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Keeping You in the Loop
The total area burnt in New South Wales and Victoria is now approaching the area burnt in Victoria back in 1851. Temperatures this summer in Australia may get as hot as they did back in 1938-1939.
Despite the media headlines, the historical evidence would suggest we are not living through ‘unprecedented’ times.
There was a Royal Commission following the Black Friday Inferno of January 1939 that burnt 2 million hectares with ash falling on New Zealand. But we have not followed the findings from that, or other inquiries, and there is still woefully inadequate hazard reduction burning of the increasing fuel loads in expanding areas of national park.
Then there is the fiddling with the historical temperature record, making it all seem even more 'unprecedented', as I explain in a recent blog post.
There are major problems with how temperatures are measured in Australia, that go way beyond the issue of homogenisation. I detailed all of this in a letter to The Australian Chief Scientist some time ago, and nothing that I wrote back then has been denied.
I should like to wish you a Happy New Year, but many of us feel somewhat under siege here in Australia at the moment.
I’m not threatened by the bushfires that are a long way to the south, but rather by those wanting to blame me for them. The nasty campaign against those of use with a sceptical and logical disposition gathered momentum last year, and the bushfires are being used as yet another excuse to wish us harm.
Getting out-and-about in nature can be a wonderful anecdote to all the doom and gloom and blaming. I’m planning more adventures at the Great Barrier Reef this year. If you haven’t yet watched my first film 'Beige Reef’, it's still on YouTube.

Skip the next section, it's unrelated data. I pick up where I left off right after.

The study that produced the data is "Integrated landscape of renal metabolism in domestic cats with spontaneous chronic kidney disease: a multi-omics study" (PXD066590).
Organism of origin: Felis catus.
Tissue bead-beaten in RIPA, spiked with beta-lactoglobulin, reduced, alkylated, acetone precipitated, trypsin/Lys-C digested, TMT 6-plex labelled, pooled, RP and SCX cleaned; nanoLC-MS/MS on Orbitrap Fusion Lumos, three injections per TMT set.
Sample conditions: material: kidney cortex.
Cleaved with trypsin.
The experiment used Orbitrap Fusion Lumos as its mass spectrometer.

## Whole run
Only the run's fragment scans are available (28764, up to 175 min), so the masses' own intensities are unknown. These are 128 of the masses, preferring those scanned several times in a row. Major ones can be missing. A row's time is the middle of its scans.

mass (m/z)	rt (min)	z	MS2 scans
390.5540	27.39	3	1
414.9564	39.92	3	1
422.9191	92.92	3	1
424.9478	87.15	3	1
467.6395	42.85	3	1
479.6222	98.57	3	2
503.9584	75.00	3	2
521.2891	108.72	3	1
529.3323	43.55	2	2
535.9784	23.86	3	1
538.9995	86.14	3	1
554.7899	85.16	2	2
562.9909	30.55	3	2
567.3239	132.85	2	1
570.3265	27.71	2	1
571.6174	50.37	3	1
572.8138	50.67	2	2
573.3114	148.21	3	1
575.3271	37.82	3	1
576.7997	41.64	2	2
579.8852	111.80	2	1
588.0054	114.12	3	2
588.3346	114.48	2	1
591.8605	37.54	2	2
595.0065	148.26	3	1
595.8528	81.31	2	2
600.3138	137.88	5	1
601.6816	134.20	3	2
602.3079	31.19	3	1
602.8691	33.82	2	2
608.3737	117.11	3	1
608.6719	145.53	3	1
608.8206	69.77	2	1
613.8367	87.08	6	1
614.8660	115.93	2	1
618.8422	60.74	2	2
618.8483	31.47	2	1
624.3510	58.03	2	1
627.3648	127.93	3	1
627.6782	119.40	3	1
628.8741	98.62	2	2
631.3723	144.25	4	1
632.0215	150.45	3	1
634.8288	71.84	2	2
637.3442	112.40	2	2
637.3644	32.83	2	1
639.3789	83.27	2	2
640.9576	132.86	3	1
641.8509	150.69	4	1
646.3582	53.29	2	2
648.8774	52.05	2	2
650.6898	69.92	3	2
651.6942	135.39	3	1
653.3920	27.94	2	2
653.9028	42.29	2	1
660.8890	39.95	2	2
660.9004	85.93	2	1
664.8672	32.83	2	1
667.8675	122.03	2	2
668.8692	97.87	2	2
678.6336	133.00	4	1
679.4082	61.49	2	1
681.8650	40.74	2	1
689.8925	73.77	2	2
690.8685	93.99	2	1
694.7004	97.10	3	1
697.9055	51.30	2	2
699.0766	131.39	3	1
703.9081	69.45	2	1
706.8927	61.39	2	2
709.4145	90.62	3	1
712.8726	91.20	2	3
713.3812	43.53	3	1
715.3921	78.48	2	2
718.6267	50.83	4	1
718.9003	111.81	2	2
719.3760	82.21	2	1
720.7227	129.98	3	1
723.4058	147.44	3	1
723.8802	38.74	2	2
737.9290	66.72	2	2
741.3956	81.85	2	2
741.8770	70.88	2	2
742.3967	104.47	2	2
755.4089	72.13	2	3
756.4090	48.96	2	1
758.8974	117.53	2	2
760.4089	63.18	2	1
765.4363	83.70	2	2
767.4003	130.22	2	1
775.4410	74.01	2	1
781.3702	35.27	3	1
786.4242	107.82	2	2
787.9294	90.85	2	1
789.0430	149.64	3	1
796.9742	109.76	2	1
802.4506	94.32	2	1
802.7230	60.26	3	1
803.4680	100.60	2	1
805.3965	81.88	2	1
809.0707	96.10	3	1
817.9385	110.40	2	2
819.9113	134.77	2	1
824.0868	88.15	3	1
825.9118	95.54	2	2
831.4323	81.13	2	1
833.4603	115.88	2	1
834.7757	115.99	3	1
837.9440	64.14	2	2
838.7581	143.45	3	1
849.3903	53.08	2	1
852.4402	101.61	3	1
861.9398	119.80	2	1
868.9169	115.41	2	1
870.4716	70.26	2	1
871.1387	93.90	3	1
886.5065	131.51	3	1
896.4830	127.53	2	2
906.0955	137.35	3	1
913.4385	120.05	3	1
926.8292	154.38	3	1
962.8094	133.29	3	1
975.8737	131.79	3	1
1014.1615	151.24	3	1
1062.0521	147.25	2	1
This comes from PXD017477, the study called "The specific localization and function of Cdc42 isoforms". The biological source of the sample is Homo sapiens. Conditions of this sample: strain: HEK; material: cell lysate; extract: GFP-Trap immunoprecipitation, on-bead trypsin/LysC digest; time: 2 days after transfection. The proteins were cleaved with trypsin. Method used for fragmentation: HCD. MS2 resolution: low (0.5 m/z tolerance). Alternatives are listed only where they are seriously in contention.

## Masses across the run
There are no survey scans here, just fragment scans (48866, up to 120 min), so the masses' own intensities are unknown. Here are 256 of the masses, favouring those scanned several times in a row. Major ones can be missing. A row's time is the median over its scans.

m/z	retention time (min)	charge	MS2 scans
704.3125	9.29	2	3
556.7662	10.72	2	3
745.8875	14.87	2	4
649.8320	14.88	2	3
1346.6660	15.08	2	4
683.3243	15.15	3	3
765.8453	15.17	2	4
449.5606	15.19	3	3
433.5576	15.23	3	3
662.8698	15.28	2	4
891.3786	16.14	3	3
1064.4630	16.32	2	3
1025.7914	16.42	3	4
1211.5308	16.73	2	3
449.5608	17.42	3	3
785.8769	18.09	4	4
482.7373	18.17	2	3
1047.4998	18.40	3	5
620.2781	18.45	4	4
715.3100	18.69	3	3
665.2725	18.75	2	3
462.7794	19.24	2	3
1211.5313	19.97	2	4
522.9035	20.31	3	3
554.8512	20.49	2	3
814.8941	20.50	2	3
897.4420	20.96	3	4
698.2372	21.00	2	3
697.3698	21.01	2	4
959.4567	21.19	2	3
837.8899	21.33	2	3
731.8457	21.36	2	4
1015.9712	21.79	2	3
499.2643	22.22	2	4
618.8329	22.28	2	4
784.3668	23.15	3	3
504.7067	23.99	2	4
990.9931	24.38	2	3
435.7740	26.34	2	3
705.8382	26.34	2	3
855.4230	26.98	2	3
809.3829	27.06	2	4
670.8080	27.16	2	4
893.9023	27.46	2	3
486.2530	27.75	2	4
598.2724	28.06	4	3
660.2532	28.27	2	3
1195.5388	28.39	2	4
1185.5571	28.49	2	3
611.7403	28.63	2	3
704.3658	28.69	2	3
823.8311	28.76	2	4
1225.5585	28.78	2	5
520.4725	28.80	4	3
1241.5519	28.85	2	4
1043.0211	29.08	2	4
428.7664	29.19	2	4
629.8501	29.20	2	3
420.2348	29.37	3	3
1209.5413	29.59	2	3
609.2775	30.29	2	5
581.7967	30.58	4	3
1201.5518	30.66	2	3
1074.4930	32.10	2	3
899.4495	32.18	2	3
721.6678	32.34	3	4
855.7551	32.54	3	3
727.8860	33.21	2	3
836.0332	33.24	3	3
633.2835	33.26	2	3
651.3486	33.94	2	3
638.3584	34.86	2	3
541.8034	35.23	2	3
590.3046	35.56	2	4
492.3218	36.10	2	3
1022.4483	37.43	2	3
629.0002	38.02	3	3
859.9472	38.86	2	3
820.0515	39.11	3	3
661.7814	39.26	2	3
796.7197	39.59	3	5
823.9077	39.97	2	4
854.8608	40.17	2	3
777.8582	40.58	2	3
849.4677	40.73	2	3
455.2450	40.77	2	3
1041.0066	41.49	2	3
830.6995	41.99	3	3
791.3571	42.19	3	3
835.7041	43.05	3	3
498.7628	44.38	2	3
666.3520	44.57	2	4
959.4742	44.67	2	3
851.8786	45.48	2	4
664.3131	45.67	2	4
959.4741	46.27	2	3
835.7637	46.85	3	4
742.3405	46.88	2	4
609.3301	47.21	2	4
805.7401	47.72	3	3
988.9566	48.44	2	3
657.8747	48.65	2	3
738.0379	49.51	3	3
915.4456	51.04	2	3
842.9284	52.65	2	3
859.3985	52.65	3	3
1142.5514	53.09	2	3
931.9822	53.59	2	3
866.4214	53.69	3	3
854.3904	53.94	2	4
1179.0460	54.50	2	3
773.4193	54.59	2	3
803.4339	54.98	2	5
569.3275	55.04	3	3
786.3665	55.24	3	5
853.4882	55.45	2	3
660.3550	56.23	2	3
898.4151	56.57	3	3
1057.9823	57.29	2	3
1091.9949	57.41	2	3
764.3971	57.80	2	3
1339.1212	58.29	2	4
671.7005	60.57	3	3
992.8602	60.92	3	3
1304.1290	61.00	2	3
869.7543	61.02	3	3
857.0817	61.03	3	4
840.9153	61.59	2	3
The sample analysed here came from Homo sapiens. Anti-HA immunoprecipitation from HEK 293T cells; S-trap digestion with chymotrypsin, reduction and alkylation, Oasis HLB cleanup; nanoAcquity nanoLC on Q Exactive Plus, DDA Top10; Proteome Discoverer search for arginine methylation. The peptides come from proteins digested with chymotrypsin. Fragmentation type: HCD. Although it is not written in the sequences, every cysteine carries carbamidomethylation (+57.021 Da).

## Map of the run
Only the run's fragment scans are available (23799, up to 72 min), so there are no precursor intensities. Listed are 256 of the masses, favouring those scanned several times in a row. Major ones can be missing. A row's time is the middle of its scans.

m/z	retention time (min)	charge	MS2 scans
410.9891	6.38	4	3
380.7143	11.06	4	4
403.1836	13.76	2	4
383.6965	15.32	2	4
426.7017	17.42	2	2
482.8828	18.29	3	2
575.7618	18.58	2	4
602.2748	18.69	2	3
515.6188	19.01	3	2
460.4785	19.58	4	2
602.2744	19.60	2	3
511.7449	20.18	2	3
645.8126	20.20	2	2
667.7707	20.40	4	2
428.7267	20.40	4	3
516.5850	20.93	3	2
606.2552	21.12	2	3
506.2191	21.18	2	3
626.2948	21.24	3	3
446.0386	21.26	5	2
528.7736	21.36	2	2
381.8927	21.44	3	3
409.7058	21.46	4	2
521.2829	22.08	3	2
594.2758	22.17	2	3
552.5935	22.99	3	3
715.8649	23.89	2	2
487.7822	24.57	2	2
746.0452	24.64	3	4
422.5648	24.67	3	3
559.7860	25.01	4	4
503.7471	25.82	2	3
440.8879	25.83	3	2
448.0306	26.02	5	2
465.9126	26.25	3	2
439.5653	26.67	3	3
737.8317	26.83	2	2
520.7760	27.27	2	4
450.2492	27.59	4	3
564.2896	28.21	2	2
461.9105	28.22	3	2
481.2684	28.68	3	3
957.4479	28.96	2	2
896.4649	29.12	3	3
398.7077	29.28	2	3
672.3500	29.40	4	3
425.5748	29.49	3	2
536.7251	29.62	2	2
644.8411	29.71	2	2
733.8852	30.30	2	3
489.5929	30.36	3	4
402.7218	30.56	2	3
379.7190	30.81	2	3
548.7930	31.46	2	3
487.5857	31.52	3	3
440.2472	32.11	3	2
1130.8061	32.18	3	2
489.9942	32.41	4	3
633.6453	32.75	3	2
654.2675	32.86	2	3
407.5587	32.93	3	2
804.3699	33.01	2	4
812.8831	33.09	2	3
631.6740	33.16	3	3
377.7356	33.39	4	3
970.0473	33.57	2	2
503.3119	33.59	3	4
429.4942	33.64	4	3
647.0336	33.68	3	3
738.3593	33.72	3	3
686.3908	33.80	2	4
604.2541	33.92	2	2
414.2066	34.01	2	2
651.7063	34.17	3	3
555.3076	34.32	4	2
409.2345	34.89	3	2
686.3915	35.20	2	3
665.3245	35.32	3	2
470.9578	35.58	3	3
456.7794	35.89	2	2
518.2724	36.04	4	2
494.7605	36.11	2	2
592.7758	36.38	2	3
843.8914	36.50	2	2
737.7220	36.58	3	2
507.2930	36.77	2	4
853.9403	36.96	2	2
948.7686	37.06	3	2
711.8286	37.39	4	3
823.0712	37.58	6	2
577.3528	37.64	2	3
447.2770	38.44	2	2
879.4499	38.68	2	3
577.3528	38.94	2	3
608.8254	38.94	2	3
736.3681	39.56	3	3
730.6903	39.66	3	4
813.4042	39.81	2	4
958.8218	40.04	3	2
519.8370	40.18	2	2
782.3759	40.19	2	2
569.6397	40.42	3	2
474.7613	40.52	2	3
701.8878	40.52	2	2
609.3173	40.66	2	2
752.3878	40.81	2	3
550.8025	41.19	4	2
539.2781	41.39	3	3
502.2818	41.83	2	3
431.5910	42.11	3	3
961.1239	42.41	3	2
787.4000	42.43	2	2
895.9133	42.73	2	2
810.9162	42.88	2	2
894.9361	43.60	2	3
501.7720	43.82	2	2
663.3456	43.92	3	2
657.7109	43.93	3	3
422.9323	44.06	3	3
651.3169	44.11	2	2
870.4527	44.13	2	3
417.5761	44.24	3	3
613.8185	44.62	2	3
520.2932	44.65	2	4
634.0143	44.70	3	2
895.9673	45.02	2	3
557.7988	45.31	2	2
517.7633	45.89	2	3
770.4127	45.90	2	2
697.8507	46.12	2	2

The highest astronomical sea tide this year where I live, here in Noosa, will be on 10th February 2020 at 9am at 2.30 metres.
If sea levels are rising then we would expect to see the waves break over the wave-cut platform just to the north of my favourite local beach, which is Tea Tree Bay in Noosa National Park. I’m standing on that platform in the picture at the top of this note.
I’m going to go there and watch on 10th February. You are most welcome to join me. We could have brunch on the rocks.
The platform is probably only a few thousand years old. The cutting action of the sea and the removal of debris by the wash is greatest at a sea-level between the tide-marks.
If sea levels were rising the waves would be crashing into the cliff face.
If sea levels were rising the rock platform would not be a metre or two above the high tide mark, as I explained in a recent blog post.
If there is an anecdote to all the propaganda about rising sea levels and the climate catastrophe more generally, it is perhaps getting back out into nature and having a look for one’s self. Such wave-cut rock platforms can be found all around the world.
Spending time at the sea shore is something that most people delight in. Observing the environment at such places is a form of natural history.
It is evidence that we can share with our family and friends that potentially provides a counterpoint to the empty slogans and unhelpful and misguided blaming that seems so prevalent at the moment.
Thanks for caring.
Dr Jennifer Marohasy
Researcher & Writer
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